"What's your budget?" Alternatives: How To Talk About Money With Architecture Clients

January 29, 2023

Tyler Suomala

Founder of Growthitect

Unpopular opinion: My least favorite question to ask a prospective client is “What’s your budget?”

Not only is it a poor question in and of itself, but it brings with it too many assumptions.

What do I mean?

For example, it assumes that your client:

  • Has familiarity with construction costs and processes.

  • Understands the value of architectural services.

  • Is aware of current market trends.

And it’s rare to come across a client with all three.

So when you ask “What’s your budget” guess what happens? They give you a low number that reflects unrealistic expectations. And then every discussion of fee thereafter is anchored to an unrealistic number. That’s not a great start.

So what should you do instead?

Listen, you definitely want to get a sense for their budget. I don’t disagree with that. But you also need to understand the context and feelings surrounding that budget. For example, is it based on:

  • Something they read online?

  • A conversation with a friend that worked with an architect two decades ago?

  • The size of the loan they’ve been approved for?

  • Calculations that they’ve done to guarantee an ROI?

The context allows you to respond properly and educate when necessary. It also gives you a peek into the decision-making process of your client which, as we all know, is nice to see prior to signing a contract.

Here’s 3 different ways to ask about budget:

01 // The Investment

"What are you planning to invest into this project?"

Why does this work?

  • You’re using “investment” instead of “budget” to begin framing the project itself as a transformation with an endpoint that will benefit the client.

  • It’s open-ended enough to think beyond the architecture fee. The client will likely begin talking about the entire project costs, which is great because your fee is small relative to the total investment.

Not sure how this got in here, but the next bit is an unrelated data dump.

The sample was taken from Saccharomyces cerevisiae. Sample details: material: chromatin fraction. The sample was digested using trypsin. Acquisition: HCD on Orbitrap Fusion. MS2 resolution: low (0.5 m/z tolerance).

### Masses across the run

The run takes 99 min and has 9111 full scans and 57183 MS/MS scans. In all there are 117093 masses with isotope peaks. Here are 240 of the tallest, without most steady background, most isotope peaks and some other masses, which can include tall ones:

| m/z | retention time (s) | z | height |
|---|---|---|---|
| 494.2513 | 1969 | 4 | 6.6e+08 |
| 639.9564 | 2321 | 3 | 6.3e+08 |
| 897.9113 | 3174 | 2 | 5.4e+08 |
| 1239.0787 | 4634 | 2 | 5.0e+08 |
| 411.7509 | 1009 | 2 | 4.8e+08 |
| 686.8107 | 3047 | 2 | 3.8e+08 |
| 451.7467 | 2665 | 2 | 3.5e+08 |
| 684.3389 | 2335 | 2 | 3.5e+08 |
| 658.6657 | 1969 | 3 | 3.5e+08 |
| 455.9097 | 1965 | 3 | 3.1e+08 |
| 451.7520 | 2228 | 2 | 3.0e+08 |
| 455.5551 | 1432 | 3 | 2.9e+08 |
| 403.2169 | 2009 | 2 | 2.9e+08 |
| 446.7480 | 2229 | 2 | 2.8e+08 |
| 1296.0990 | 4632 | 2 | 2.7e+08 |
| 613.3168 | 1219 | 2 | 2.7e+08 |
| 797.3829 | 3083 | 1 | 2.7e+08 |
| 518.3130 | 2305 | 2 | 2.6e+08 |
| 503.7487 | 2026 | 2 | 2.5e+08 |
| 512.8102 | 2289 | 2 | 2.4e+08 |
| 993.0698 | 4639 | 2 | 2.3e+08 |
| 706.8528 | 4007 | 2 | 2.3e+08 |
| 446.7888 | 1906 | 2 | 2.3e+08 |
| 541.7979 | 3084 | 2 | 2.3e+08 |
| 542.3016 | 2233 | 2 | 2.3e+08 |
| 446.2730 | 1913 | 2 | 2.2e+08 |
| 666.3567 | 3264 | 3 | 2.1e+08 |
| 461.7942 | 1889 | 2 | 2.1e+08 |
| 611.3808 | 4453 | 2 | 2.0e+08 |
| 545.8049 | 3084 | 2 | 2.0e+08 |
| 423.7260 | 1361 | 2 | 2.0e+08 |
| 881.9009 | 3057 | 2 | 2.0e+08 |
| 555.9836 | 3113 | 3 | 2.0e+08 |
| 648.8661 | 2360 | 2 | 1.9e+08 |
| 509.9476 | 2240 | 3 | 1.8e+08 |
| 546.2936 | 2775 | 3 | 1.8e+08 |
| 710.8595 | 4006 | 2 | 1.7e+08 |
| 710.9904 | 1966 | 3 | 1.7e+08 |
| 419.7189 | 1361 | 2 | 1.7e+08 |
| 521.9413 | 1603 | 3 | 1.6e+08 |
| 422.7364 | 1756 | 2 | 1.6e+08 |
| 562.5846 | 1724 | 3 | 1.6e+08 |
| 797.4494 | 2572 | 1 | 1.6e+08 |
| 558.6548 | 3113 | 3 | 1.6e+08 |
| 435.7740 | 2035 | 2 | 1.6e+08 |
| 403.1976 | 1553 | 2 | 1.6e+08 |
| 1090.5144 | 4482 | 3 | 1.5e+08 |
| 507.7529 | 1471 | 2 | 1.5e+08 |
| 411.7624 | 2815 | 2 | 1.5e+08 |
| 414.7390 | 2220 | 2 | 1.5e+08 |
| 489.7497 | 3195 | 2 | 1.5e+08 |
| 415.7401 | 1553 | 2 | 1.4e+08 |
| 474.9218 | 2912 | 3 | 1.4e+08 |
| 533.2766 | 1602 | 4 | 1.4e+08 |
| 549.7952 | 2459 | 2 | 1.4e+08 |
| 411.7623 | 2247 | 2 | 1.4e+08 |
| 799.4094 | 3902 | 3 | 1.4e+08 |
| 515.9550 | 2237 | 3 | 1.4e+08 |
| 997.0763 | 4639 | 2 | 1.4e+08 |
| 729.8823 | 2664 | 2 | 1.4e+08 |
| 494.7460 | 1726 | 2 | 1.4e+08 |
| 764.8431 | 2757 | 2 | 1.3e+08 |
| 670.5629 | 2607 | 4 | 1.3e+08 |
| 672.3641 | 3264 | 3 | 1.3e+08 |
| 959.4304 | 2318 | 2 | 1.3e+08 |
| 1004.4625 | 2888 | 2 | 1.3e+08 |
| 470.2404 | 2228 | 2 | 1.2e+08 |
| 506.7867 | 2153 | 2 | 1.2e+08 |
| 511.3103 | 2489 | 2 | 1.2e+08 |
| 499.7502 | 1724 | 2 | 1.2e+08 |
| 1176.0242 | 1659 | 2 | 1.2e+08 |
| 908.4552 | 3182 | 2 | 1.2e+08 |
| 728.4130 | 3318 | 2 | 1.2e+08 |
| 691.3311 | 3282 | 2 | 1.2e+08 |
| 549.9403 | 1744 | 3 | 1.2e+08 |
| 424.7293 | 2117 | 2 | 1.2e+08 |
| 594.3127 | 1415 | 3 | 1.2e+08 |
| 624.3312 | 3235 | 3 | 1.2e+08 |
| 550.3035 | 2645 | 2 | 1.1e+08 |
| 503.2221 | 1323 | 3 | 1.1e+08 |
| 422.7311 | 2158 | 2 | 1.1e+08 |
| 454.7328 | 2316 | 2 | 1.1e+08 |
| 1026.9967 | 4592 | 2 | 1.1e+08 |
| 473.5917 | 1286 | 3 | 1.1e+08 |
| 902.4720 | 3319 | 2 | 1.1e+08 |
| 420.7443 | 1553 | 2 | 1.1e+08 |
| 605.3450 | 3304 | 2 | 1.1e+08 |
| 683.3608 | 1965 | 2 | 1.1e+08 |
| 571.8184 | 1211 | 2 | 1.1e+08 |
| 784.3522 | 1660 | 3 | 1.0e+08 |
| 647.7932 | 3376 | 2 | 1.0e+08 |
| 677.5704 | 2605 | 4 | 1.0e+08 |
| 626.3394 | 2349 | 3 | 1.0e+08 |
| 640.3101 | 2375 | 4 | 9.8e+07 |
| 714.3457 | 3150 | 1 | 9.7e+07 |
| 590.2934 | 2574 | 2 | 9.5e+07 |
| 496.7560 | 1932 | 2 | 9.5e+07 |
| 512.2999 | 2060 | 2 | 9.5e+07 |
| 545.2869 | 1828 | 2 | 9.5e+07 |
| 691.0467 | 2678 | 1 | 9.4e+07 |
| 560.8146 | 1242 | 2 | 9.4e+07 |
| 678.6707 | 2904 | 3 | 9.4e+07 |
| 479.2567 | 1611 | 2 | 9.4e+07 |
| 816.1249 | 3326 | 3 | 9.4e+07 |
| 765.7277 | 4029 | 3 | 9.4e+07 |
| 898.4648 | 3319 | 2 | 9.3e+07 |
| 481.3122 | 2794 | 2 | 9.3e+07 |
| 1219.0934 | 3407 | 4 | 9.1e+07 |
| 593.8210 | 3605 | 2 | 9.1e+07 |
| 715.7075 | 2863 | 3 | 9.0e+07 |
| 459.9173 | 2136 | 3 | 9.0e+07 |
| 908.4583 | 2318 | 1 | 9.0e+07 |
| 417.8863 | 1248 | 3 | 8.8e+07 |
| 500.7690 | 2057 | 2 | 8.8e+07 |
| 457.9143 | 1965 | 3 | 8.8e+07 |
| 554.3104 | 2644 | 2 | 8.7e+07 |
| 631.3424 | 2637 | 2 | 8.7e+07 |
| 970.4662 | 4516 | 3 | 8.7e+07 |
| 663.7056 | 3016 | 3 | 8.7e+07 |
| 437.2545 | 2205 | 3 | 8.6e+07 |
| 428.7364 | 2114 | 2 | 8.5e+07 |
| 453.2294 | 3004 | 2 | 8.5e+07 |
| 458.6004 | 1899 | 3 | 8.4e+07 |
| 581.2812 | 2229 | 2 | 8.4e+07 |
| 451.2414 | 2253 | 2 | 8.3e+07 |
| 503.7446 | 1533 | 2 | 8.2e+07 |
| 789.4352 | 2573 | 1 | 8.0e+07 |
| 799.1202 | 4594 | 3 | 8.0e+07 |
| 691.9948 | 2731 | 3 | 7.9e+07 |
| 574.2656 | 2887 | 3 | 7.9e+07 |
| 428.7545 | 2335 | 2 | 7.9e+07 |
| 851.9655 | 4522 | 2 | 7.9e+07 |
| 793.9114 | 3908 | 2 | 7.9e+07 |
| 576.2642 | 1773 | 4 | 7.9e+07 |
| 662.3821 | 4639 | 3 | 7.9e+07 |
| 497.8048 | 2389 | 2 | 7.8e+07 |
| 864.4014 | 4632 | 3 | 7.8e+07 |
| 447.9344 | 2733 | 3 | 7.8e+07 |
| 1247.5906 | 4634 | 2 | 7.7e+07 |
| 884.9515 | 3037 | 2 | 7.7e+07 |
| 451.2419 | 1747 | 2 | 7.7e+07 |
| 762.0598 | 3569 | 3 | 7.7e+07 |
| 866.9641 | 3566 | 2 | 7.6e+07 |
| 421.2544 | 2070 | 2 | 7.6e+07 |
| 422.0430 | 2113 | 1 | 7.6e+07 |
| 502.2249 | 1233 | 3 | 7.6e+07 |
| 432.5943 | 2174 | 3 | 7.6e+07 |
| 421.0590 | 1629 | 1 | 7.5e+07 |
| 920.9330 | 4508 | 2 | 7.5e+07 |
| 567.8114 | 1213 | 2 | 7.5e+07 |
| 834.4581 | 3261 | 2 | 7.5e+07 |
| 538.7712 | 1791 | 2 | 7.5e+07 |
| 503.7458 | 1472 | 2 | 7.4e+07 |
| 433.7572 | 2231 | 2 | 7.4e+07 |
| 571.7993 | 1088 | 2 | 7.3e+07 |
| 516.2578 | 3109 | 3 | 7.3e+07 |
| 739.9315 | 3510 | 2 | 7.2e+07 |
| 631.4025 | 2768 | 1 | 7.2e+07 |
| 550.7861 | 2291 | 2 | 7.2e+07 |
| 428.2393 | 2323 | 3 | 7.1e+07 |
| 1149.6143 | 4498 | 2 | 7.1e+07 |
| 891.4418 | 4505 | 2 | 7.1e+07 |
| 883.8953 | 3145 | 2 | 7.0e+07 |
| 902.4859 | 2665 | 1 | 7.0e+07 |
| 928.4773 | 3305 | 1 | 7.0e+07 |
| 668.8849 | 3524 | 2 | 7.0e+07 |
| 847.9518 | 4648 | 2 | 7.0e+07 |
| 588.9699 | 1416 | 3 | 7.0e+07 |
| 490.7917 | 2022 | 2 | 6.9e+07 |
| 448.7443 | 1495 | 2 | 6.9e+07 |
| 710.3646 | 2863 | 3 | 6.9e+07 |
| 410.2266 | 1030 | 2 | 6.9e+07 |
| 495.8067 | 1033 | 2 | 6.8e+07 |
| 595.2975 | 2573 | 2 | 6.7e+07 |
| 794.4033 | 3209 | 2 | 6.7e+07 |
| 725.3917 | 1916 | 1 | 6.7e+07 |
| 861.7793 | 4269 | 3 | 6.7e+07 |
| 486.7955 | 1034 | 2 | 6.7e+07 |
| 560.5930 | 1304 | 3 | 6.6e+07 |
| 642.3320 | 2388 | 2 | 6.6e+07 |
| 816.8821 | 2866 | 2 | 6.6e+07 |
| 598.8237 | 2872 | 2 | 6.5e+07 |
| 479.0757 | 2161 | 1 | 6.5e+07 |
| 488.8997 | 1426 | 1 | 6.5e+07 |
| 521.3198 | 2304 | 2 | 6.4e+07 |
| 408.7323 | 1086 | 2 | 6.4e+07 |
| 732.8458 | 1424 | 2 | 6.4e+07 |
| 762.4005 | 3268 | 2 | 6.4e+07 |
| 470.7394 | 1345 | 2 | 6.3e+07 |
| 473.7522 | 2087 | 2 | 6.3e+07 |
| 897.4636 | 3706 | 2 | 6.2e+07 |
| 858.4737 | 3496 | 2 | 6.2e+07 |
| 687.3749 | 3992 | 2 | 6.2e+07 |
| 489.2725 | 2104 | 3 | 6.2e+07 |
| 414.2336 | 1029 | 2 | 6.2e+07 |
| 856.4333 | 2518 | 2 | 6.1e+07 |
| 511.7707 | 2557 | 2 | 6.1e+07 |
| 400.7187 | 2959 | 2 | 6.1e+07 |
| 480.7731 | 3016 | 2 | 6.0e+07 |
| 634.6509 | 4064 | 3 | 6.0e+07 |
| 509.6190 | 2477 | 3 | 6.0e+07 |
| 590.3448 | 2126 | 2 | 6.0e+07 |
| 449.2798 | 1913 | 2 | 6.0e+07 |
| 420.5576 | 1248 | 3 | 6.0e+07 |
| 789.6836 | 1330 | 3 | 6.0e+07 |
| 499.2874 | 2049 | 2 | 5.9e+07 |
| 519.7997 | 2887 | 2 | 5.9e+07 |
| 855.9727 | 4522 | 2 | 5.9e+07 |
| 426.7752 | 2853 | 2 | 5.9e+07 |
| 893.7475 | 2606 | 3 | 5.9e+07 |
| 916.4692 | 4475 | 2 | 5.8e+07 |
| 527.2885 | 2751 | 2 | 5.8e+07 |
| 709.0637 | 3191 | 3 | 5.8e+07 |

02 // The Consideration

"Have you considered how much this will cost?"

Why does this work?

  • It’s entirely open-ended, which will encourage your client to give a longer response. (And that’s a good thing because…)

  • Context! Context! Context! It’s nearly impossible for your client to answer this question without addressing what lead them to a particular number or range.

03 // The Range

"Our fees for projects like this typically range between $X and $Y, are you comfortable with that?"

Why does this work?

  • It’s counter-intuitive. Usually we’re told that we don’t want to be the first to bring up a number. But there are certainly moments when you want to clarify that it’s worth your time to continue forward in the process. I find this particularly useful with lower fee projects and clients.

  • “Comfortable” is an empathetic term that will help you observe their raw response to a realistic fee.


“What’s your budget?” is a terrible question to ask a prospective client. It usually leads to an unrealistic anchor.

Instead, use questions that will provide you with more context and understanding.

  1. What are you planning to invest into this project?

  2. Have you considered how much this will cost?

  3. Our fee for projects like this typically range between $X and $Y, are you comfortable with that?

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